European Commission Unwittingly Echoes ‘1984’ Slogan In Controversial Tweet
The EU Commission is taking some heat on Twitter after its account tweeted a message that some blasted for perhaps unwittingly echoing “Orwellian” themes from George Orwell’s seminal novel 1984.
Urging Europeans to get out and vote during the upcoming European Parliamentary elections, which begin in a week, the Commission’s tweet read: “The EU is peace. The EU is freedom. The EU is solidarity. The EU is diversity. The EU is human rights. The EU is opportunities. Vote.”
🇪🇺 is peace
🇪🇺 is freedom
🇪🇺 is solidarity
🇪🇺 is diversity
🇪🇺 is human rights
🇪🇺 is opportunities
🇪🇺 is Erasmus
🇪🇺 is research
🇪🇺 is protection
🇪🇺 is equality
🇪🇺 is the future.
— European Commission 🇪🇺 (@EU_Commission) May 18, 2019
Some observers noted that the “creepy” tweet and the slogan it bore resembled the three slogans of ‘the party’ of Big Brother in 1984: “War is Peace, Freedom is Slavery, Ignorance is Strength.” The fact that all of the European Commission’s 28 members aren’t elected might have strengthened the association for some, especially since the tweet didn’t include ‘democracy’ among its ‘virtues’.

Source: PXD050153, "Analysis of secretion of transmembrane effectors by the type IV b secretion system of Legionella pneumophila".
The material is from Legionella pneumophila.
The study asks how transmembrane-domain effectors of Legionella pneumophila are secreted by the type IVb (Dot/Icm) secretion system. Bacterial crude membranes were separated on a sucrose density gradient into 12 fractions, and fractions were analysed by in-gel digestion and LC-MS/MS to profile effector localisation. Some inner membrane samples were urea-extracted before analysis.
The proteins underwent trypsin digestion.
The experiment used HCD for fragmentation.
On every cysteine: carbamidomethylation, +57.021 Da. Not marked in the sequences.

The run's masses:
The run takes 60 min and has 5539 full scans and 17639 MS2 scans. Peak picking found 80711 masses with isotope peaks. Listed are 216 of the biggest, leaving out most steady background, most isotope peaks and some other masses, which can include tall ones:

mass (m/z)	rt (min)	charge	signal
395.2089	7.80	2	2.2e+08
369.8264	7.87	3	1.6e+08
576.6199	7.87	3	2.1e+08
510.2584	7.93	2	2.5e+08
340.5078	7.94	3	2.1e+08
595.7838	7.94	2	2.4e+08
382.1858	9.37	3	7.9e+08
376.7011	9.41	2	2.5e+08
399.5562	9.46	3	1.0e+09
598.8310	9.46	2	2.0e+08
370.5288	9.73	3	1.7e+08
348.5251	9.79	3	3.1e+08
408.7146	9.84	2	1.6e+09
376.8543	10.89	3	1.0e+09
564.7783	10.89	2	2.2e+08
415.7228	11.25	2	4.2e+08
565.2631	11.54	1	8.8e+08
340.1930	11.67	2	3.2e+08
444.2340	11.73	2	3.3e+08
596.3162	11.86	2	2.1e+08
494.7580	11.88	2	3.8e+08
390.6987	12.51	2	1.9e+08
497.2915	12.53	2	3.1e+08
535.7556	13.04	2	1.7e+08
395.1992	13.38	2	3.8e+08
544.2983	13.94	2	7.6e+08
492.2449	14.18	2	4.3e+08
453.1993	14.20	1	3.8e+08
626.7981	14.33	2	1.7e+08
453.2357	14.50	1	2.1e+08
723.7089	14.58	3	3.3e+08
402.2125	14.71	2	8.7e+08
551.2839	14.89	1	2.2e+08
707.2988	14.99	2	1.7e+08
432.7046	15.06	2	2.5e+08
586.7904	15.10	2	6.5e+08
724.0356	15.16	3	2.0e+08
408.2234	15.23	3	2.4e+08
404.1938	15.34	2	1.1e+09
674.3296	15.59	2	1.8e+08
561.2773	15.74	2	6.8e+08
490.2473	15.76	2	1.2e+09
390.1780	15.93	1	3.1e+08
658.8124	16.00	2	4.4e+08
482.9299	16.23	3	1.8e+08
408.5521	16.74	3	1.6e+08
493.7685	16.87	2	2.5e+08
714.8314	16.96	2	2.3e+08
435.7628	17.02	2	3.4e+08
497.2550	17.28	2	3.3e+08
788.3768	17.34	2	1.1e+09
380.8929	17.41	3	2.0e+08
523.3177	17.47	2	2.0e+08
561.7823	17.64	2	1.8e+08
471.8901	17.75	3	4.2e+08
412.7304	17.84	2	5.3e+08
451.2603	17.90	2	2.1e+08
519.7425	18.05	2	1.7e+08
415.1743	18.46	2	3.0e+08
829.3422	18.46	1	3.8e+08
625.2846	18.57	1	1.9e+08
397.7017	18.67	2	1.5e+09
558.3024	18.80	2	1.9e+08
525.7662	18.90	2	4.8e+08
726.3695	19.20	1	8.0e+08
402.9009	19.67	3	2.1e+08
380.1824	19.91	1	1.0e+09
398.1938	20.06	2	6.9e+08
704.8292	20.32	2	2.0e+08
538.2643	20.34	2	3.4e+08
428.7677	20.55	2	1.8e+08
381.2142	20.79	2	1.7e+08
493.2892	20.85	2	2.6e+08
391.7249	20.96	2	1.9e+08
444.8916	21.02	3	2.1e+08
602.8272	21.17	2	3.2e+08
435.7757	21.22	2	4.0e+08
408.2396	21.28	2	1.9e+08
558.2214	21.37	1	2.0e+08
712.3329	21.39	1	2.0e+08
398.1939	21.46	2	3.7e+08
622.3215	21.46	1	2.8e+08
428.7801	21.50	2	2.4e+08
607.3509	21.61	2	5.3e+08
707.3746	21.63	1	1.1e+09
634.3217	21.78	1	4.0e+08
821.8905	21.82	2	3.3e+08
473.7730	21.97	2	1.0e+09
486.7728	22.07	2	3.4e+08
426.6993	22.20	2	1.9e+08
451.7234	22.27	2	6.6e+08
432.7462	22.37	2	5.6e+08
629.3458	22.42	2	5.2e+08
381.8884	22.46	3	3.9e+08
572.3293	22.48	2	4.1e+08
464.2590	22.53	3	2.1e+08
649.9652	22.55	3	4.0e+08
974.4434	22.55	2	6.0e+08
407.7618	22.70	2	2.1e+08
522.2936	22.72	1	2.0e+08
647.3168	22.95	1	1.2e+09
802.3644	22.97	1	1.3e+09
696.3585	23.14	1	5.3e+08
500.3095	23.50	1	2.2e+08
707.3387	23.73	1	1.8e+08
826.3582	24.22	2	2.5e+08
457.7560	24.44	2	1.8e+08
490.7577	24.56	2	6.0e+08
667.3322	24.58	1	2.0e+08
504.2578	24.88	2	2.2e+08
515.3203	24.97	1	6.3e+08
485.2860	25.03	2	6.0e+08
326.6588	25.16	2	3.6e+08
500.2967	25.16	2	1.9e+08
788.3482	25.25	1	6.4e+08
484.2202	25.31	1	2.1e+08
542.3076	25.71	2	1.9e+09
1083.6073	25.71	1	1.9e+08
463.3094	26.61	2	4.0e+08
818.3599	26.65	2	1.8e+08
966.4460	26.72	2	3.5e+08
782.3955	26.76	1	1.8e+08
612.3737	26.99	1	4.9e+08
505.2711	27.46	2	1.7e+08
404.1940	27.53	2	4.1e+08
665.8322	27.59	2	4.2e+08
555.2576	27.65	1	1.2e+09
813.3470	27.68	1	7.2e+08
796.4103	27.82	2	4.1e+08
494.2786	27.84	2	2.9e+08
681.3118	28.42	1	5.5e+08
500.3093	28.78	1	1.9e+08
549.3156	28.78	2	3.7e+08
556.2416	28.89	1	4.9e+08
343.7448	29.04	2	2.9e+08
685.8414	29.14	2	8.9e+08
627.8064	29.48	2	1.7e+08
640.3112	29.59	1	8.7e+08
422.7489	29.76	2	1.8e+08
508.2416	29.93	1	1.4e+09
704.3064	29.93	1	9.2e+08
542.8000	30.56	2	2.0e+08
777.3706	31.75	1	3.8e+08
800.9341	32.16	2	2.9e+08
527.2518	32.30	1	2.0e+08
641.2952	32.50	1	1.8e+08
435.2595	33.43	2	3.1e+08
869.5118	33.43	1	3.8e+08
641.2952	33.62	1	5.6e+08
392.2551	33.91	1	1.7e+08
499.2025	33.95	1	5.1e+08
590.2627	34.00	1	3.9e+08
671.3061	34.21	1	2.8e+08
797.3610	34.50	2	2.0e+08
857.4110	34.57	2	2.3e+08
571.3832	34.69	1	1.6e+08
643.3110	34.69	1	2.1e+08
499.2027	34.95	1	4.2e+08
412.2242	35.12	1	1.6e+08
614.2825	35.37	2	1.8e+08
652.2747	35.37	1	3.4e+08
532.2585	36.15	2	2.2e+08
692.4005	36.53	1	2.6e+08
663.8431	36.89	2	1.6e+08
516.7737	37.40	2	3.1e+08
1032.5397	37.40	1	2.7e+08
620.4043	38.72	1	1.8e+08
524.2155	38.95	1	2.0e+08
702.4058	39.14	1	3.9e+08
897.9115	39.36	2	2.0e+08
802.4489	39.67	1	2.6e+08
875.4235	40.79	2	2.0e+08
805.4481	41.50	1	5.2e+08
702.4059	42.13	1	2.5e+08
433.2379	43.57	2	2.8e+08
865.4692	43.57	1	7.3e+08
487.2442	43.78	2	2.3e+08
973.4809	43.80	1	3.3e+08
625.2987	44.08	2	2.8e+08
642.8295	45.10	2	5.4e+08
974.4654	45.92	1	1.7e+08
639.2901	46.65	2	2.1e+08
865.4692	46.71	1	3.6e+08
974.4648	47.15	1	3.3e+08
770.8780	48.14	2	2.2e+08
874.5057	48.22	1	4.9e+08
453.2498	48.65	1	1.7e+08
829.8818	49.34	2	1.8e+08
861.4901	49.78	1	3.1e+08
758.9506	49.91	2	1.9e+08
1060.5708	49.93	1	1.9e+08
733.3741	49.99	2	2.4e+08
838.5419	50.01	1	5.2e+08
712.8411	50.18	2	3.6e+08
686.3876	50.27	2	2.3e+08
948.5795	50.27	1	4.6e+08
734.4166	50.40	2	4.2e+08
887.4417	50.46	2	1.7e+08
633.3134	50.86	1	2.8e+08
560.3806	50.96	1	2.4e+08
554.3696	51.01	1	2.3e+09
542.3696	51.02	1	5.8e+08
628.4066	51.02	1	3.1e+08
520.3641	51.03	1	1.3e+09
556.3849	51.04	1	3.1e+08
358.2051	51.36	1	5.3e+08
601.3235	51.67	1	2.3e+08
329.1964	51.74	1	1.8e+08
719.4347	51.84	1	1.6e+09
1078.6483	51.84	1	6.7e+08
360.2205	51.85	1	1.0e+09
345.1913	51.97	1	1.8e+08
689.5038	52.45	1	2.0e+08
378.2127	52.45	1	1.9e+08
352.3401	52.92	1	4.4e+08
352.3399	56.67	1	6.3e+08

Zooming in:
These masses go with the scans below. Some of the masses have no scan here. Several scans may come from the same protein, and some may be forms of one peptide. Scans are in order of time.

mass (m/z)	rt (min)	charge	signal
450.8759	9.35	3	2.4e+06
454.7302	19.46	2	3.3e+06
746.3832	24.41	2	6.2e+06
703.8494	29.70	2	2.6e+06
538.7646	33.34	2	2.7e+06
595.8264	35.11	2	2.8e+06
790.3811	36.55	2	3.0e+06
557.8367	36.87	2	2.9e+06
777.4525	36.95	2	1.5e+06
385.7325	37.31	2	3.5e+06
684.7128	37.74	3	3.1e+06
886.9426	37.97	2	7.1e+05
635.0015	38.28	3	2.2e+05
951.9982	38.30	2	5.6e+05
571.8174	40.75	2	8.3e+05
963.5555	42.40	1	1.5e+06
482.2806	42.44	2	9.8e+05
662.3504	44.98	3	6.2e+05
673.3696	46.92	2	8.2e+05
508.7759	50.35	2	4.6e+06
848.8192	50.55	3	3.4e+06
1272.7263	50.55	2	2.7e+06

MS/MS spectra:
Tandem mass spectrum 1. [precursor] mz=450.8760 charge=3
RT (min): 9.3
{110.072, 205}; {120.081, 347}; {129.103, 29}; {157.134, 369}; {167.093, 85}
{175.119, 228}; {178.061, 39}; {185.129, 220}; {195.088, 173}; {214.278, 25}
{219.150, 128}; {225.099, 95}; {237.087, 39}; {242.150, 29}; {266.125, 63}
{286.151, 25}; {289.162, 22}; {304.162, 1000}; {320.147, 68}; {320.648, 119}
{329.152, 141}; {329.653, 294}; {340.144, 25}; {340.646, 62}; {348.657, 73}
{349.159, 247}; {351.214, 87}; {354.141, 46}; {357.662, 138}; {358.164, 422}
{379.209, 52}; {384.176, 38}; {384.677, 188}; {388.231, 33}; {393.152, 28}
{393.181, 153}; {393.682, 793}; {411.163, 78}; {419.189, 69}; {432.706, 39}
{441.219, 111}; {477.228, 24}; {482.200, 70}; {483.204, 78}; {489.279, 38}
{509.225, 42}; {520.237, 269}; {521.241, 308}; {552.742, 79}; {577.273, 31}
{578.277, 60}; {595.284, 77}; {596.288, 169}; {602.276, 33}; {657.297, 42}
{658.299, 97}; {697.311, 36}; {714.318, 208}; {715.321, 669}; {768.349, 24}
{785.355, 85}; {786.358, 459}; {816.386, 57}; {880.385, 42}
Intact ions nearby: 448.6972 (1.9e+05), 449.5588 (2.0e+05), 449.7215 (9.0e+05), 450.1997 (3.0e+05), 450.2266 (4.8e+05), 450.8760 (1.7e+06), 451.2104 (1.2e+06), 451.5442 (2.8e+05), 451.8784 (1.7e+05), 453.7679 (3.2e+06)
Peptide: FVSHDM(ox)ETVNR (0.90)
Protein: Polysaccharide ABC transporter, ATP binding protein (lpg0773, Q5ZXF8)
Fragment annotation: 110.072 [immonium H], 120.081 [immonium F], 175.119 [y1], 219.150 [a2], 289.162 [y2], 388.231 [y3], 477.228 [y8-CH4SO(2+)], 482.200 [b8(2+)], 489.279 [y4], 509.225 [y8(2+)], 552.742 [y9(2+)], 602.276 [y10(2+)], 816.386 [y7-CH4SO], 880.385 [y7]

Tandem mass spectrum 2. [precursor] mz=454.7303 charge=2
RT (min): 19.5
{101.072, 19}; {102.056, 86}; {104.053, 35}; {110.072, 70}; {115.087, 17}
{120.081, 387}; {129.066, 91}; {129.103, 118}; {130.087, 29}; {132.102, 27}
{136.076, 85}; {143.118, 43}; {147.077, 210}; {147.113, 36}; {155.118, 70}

Alongside the fact I would dispute most of these, the most important cornerstone of civilisation is missing. 🇪🇺 is NOT democracy https://t.co/VngQ6Dr5Wt
— Annunziata Rees-Mogg (@zatzi) May 19, 2019
Others pointed out that the tweet’s author may not have noticed the connotations of the tweet.
— Jack Posobiec 🇺🇸 (@JackPosobiec) May 19, 2019
Have you read 1984?
If you had, you’d understand why this tweet is creepy.
— Space Force Medic (@formerlydoc) May 19, 2019
From the Ministry of Love. That’s all, inhabitans of Oceania.
— Alessandro Felici (@alexfelici) May 18, 2019
The Commission is responsible for proposing legislation, implementing policy, enforcing compliance with treaties, and representing the union in trade talks. It has more power than any other European body, and it’s totally unelected, with members sworn to protect the interests of Europe as a whole, not their home countries.
If populist parties in the UK, France and Italy make sizable gains in the upcoming vote, they could challenge the globalist’s hold on the European Parliament.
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